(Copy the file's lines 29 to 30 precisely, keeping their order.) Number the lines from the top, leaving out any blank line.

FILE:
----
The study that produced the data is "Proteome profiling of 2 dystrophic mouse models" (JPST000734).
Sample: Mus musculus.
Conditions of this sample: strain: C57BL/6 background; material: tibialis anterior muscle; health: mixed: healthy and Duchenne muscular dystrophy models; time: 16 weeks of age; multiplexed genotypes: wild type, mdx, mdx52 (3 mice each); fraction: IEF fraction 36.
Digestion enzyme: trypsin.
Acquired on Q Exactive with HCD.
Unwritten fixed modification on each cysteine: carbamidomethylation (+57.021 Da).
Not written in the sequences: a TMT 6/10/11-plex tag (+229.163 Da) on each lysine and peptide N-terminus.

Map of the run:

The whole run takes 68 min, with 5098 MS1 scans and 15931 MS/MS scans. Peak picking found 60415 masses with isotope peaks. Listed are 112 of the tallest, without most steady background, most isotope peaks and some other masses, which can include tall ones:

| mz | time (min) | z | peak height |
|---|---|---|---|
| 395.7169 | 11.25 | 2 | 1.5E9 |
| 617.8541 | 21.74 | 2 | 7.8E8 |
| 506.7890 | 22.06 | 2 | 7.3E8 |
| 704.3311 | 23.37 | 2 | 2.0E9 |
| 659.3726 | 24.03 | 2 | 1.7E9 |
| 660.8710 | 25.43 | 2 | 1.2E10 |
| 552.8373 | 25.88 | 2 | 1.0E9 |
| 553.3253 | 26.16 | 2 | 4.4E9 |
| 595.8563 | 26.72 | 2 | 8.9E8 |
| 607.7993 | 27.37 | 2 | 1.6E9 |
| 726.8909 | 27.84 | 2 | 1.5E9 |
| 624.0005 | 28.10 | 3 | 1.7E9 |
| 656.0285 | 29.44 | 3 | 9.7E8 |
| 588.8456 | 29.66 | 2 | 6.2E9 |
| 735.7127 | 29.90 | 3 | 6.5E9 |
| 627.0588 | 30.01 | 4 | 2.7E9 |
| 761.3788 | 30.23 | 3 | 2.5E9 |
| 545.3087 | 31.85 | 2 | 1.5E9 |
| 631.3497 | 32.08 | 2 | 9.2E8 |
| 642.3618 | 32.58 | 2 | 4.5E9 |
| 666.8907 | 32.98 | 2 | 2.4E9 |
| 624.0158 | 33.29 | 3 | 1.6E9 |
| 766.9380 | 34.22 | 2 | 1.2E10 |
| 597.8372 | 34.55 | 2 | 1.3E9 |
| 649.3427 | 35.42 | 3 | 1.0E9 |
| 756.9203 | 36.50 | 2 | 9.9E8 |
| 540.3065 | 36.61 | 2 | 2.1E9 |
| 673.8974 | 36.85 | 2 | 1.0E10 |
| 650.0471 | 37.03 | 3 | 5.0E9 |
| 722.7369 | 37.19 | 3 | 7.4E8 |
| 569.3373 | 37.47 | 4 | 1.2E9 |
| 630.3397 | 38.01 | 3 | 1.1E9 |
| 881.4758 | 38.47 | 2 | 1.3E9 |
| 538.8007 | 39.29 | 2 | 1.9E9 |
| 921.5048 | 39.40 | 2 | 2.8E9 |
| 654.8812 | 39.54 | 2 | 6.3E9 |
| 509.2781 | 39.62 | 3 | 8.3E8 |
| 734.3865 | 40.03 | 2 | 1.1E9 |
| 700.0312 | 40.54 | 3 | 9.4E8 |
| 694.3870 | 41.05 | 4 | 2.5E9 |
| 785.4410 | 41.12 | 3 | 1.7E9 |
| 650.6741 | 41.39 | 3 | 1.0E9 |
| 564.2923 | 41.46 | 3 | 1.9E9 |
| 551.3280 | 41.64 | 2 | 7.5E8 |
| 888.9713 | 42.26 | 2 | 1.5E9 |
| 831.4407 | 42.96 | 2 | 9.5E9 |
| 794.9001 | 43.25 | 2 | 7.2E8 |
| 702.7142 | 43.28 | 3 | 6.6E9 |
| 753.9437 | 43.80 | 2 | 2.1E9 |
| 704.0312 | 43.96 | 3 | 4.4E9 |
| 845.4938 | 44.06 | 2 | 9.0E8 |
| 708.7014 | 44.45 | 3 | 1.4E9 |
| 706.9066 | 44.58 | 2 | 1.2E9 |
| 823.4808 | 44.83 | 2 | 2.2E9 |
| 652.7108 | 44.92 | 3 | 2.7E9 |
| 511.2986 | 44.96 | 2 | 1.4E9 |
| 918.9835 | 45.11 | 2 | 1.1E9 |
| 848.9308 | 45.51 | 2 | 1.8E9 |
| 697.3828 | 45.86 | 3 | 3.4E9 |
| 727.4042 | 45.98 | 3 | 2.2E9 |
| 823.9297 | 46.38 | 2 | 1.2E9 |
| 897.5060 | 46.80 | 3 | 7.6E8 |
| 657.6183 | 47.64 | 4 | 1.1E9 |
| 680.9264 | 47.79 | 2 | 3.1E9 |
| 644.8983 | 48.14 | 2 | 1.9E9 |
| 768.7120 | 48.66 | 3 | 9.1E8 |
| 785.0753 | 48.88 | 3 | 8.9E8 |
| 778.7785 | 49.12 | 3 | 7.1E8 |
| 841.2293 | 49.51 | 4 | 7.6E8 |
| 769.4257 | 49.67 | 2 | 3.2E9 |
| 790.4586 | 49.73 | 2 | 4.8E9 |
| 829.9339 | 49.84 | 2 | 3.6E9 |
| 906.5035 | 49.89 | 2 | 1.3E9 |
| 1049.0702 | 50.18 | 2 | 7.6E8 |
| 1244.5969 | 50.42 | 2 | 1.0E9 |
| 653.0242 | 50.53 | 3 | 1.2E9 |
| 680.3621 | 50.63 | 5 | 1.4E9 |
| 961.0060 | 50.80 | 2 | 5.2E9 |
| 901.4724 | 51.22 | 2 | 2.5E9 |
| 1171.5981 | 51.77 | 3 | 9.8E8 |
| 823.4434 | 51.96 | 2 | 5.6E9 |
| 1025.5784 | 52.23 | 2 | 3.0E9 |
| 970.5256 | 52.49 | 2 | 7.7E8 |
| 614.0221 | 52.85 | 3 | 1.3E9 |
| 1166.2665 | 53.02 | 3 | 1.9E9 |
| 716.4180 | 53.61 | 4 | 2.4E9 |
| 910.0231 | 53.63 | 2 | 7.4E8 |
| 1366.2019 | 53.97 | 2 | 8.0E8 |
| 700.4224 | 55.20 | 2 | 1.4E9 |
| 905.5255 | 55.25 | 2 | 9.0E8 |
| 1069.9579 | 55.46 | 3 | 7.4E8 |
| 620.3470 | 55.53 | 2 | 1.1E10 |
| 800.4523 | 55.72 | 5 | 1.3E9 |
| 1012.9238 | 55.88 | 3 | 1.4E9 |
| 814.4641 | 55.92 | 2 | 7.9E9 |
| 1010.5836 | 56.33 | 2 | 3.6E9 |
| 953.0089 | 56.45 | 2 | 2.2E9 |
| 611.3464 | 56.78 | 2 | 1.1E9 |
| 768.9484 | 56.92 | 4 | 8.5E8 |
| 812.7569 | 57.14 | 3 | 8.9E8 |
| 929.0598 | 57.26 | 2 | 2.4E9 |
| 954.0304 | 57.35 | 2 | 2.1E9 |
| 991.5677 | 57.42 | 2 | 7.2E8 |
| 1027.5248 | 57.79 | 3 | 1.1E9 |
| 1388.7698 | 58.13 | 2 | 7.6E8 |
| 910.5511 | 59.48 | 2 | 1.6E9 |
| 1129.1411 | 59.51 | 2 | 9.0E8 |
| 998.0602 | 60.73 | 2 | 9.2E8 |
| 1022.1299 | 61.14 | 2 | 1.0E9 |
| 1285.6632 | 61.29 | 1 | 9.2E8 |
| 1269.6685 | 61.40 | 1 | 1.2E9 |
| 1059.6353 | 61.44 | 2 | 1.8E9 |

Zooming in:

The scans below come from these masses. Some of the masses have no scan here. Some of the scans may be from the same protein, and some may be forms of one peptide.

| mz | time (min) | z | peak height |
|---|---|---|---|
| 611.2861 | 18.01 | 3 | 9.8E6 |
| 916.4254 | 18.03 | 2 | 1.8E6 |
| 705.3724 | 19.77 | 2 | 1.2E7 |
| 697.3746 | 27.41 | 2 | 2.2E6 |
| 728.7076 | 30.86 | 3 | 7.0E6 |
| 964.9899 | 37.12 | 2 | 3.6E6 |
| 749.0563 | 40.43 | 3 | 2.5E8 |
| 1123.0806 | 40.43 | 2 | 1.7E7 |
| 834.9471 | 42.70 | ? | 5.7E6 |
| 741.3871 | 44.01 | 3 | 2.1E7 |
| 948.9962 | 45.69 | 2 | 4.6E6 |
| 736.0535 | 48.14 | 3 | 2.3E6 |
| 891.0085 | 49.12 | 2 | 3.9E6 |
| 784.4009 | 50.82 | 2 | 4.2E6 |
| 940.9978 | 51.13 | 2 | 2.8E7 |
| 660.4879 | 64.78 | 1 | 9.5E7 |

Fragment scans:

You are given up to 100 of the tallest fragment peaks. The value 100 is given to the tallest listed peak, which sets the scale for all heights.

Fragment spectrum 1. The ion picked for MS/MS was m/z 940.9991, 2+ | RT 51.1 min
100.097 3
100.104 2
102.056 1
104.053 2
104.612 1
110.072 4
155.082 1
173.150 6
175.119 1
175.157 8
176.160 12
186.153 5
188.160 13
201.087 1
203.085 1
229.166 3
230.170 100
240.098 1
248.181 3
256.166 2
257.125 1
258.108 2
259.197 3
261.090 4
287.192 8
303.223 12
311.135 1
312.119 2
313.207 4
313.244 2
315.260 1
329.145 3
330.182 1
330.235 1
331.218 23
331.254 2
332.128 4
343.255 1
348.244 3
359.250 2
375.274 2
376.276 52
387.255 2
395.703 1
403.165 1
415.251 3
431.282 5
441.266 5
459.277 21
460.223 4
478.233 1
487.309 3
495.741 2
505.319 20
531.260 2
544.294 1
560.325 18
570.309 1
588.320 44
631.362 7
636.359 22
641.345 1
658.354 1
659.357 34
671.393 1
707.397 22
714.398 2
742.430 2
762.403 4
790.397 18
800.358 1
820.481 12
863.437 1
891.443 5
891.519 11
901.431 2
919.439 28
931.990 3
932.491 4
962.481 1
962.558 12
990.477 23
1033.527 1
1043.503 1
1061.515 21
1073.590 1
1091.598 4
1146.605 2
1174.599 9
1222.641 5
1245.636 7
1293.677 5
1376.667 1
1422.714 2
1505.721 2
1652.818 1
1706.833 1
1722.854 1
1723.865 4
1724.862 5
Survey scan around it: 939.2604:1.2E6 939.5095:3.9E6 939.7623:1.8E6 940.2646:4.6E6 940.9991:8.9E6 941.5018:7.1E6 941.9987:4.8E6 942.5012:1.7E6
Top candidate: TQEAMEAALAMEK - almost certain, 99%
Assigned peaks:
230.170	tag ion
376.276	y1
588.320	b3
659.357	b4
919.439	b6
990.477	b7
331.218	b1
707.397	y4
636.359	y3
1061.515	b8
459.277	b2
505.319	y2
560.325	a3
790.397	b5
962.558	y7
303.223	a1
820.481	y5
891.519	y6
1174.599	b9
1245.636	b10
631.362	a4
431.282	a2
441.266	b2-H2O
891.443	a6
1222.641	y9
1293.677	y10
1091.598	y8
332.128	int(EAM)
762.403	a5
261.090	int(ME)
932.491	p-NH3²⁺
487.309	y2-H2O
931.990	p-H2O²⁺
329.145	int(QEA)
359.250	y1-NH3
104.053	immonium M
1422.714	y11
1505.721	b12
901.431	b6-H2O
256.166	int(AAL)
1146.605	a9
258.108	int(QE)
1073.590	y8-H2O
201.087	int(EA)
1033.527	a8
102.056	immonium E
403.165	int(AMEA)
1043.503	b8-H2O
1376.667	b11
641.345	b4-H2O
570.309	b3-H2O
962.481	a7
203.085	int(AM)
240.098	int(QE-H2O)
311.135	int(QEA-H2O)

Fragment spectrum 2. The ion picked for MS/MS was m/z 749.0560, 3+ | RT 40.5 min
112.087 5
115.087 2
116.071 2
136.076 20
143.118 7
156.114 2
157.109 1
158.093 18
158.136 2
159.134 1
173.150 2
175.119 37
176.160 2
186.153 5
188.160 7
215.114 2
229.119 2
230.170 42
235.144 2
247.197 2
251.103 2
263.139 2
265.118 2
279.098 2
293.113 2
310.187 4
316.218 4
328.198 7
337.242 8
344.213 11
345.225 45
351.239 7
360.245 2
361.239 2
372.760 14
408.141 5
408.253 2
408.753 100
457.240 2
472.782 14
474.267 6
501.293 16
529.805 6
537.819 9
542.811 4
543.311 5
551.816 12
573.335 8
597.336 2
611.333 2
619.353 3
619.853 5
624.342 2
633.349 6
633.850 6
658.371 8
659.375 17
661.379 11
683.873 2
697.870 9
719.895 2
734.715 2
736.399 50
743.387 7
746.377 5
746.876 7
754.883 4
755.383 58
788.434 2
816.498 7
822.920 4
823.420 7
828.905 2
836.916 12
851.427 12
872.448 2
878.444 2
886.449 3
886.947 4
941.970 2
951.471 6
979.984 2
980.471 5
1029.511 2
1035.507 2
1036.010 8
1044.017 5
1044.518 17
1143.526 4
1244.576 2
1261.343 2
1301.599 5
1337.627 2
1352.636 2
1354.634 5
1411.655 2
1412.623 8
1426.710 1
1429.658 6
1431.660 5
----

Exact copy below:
| 545.3087 | 31.85 | 2 | 1.5E9 |
| 631.3497 | 32.08 | 2 | 9.2E8 |